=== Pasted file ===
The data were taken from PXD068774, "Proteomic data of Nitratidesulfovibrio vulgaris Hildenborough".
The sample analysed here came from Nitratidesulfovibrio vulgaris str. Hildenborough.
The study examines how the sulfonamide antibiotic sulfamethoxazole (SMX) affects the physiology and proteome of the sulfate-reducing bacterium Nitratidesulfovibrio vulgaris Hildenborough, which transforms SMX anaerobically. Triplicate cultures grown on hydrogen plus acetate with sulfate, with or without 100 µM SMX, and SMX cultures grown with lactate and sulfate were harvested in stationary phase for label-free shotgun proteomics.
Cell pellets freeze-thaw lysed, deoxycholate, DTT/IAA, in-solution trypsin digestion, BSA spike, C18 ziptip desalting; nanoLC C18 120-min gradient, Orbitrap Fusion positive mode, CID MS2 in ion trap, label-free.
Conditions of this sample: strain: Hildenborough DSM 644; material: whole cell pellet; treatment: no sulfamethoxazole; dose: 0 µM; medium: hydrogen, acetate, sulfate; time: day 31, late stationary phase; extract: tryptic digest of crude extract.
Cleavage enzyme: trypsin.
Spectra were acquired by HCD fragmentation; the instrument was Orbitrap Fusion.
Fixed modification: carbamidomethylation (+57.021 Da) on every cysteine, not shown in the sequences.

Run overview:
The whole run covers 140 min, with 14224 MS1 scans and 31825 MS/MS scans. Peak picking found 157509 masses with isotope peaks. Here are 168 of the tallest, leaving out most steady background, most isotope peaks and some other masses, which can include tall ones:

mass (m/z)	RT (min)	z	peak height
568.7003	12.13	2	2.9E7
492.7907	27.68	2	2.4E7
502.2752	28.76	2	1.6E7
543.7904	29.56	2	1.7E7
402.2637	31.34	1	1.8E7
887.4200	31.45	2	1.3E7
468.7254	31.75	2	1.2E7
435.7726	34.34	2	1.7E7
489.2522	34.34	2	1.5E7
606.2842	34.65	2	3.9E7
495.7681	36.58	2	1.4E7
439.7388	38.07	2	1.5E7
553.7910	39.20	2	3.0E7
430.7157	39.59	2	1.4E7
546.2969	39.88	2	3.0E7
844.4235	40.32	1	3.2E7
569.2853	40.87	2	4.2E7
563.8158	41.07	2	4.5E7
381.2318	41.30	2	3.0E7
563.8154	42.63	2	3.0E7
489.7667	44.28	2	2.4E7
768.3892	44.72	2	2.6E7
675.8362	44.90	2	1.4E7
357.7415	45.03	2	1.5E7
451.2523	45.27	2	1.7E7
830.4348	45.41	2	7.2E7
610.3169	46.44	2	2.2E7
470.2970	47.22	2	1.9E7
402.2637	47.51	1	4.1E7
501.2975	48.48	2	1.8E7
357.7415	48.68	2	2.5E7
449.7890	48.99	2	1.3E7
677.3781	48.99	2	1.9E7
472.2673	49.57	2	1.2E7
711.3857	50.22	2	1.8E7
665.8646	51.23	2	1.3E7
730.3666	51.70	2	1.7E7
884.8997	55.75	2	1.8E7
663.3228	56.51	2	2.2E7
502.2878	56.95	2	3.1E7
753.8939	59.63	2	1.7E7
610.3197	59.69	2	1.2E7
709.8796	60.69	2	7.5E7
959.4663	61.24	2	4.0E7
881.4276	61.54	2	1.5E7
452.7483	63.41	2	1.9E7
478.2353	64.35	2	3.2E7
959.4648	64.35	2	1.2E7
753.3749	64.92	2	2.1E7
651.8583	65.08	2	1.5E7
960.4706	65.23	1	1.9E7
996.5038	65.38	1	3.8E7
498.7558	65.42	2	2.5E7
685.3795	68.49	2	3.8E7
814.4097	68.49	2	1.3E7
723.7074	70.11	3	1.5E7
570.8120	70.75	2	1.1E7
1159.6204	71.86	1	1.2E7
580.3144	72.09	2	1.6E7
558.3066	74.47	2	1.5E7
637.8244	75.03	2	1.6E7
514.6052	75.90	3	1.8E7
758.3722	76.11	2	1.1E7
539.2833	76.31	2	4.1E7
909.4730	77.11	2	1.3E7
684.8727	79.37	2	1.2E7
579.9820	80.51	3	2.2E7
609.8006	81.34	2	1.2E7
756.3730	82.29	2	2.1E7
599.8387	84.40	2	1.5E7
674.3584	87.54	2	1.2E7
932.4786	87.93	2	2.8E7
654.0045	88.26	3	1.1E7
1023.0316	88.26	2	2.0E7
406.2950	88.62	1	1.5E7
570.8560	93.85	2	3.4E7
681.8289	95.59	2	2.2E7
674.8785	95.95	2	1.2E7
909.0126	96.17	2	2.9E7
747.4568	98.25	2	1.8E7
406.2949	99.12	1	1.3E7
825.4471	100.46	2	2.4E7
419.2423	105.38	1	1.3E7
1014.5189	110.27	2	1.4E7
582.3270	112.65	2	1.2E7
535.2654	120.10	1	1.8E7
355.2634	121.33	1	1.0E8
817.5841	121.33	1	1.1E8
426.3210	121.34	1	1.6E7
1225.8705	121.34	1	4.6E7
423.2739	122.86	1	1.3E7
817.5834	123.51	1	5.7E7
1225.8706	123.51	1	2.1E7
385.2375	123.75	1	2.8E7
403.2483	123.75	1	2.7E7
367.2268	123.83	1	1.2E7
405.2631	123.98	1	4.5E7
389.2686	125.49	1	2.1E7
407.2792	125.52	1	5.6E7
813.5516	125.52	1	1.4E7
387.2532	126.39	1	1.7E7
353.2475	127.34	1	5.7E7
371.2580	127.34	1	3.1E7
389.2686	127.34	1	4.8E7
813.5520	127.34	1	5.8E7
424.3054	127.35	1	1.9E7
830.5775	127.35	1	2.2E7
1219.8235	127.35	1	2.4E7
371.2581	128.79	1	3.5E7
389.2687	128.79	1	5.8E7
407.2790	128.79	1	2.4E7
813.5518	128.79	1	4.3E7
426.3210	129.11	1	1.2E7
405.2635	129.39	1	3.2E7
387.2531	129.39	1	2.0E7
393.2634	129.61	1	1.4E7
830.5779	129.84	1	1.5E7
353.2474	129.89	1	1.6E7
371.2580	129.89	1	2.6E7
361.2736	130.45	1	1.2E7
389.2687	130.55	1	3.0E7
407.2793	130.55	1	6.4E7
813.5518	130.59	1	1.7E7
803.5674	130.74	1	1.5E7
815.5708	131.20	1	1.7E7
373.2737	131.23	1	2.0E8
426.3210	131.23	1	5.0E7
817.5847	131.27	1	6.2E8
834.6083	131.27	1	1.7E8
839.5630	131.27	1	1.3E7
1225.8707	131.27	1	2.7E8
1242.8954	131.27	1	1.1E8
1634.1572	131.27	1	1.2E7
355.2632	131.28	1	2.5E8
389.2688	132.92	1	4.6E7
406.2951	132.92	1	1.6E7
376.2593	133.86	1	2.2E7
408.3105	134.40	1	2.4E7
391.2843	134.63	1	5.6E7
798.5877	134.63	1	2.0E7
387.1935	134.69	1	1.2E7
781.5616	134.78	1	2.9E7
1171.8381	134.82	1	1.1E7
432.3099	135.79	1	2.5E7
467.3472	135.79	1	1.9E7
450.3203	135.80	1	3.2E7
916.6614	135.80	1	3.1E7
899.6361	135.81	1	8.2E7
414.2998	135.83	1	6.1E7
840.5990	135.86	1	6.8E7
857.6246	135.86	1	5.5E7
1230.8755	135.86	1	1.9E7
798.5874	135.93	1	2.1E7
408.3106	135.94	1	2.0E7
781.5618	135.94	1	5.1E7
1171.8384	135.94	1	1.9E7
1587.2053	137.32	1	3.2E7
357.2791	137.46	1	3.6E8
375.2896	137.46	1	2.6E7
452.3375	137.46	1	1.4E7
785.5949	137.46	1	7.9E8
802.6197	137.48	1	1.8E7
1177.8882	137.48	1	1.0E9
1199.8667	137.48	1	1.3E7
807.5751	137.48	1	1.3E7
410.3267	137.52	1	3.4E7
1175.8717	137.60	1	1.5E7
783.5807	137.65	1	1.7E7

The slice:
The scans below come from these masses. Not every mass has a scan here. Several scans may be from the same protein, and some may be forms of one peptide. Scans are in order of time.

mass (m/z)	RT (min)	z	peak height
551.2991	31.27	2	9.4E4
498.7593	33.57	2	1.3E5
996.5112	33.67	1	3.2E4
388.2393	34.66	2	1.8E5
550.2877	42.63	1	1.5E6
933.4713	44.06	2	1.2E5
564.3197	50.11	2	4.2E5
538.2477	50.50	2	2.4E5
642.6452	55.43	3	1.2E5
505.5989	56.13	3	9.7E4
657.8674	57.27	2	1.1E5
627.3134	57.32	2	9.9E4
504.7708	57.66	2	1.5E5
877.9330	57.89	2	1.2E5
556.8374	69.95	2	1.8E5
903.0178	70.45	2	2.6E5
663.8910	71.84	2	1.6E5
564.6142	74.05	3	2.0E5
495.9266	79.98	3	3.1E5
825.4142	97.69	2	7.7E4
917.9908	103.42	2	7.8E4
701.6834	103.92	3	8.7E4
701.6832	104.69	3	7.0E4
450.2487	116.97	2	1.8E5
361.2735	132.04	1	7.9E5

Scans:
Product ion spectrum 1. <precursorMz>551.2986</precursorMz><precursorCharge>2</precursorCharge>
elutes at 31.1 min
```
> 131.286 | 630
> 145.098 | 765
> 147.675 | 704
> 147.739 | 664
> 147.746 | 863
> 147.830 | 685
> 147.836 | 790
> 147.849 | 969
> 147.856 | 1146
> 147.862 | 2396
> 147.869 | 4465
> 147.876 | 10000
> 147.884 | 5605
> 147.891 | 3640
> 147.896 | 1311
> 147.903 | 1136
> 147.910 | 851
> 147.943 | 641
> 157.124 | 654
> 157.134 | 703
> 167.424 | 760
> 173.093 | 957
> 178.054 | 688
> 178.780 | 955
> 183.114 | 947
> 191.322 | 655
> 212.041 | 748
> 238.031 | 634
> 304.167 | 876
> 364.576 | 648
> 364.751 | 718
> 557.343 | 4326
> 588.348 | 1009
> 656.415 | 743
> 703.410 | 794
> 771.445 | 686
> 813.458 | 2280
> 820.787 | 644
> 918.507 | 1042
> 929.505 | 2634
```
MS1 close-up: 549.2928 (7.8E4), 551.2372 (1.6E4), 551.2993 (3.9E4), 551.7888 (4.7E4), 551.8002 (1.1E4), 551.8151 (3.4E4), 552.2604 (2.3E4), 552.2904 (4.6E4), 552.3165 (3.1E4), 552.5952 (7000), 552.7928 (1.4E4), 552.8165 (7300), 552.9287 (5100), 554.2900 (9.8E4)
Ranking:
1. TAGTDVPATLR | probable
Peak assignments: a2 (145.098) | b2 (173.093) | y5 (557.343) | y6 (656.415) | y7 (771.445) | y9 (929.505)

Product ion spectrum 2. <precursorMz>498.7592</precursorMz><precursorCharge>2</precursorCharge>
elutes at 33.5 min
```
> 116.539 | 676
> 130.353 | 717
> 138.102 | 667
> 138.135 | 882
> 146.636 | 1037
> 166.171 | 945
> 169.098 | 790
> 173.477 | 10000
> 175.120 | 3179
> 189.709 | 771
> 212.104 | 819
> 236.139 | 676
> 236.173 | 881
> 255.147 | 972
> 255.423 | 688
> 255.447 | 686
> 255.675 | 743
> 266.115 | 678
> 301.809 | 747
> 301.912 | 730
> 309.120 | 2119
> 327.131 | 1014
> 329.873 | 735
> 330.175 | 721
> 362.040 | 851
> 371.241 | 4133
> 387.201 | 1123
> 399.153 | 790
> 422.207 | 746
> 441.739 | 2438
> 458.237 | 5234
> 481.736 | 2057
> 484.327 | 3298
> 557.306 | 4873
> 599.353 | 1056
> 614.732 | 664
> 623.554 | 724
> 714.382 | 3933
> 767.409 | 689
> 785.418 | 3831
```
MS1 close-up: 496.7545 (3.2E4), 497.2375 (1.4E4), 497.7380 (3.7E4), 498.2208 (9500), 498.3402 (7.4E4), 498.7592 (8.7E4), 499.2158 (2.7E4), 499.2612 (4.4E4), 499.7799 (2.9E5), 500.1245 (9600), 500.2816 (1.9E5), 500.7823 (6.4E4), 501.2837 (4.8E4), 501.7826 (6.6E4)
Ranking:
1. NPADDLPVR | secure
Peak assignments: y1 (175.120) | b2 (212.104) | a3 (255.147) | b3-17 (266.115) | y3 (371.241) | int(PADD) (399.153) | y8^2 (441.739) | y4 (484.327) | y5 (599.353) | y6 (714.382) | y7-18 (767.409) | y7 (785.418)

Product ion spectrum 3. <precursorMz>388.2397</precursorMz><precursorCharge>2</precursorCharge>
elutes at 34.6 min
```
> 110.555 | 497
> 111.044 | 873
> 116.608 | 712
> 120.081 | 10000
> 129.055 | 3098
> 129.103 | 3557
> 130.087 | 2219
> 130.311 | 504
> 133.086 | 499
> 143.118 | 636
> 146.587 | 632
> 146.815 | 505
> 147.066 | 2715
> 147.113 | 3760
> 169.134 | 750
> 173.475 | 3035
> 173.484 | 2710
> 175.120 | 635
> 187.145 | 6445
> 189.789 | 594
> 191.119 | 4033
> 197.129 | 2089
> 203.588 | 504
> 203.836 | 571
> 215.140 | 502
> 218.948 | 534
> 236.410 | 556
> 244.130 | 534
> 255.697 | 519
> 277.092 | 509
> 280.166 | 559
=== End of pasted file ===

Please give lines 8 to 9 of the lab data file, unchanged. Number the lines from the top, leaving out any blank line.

Fixed modification: carbamidomethylation (+57.021 Da) on every cysteine, not shown in the sequences.

Run overview: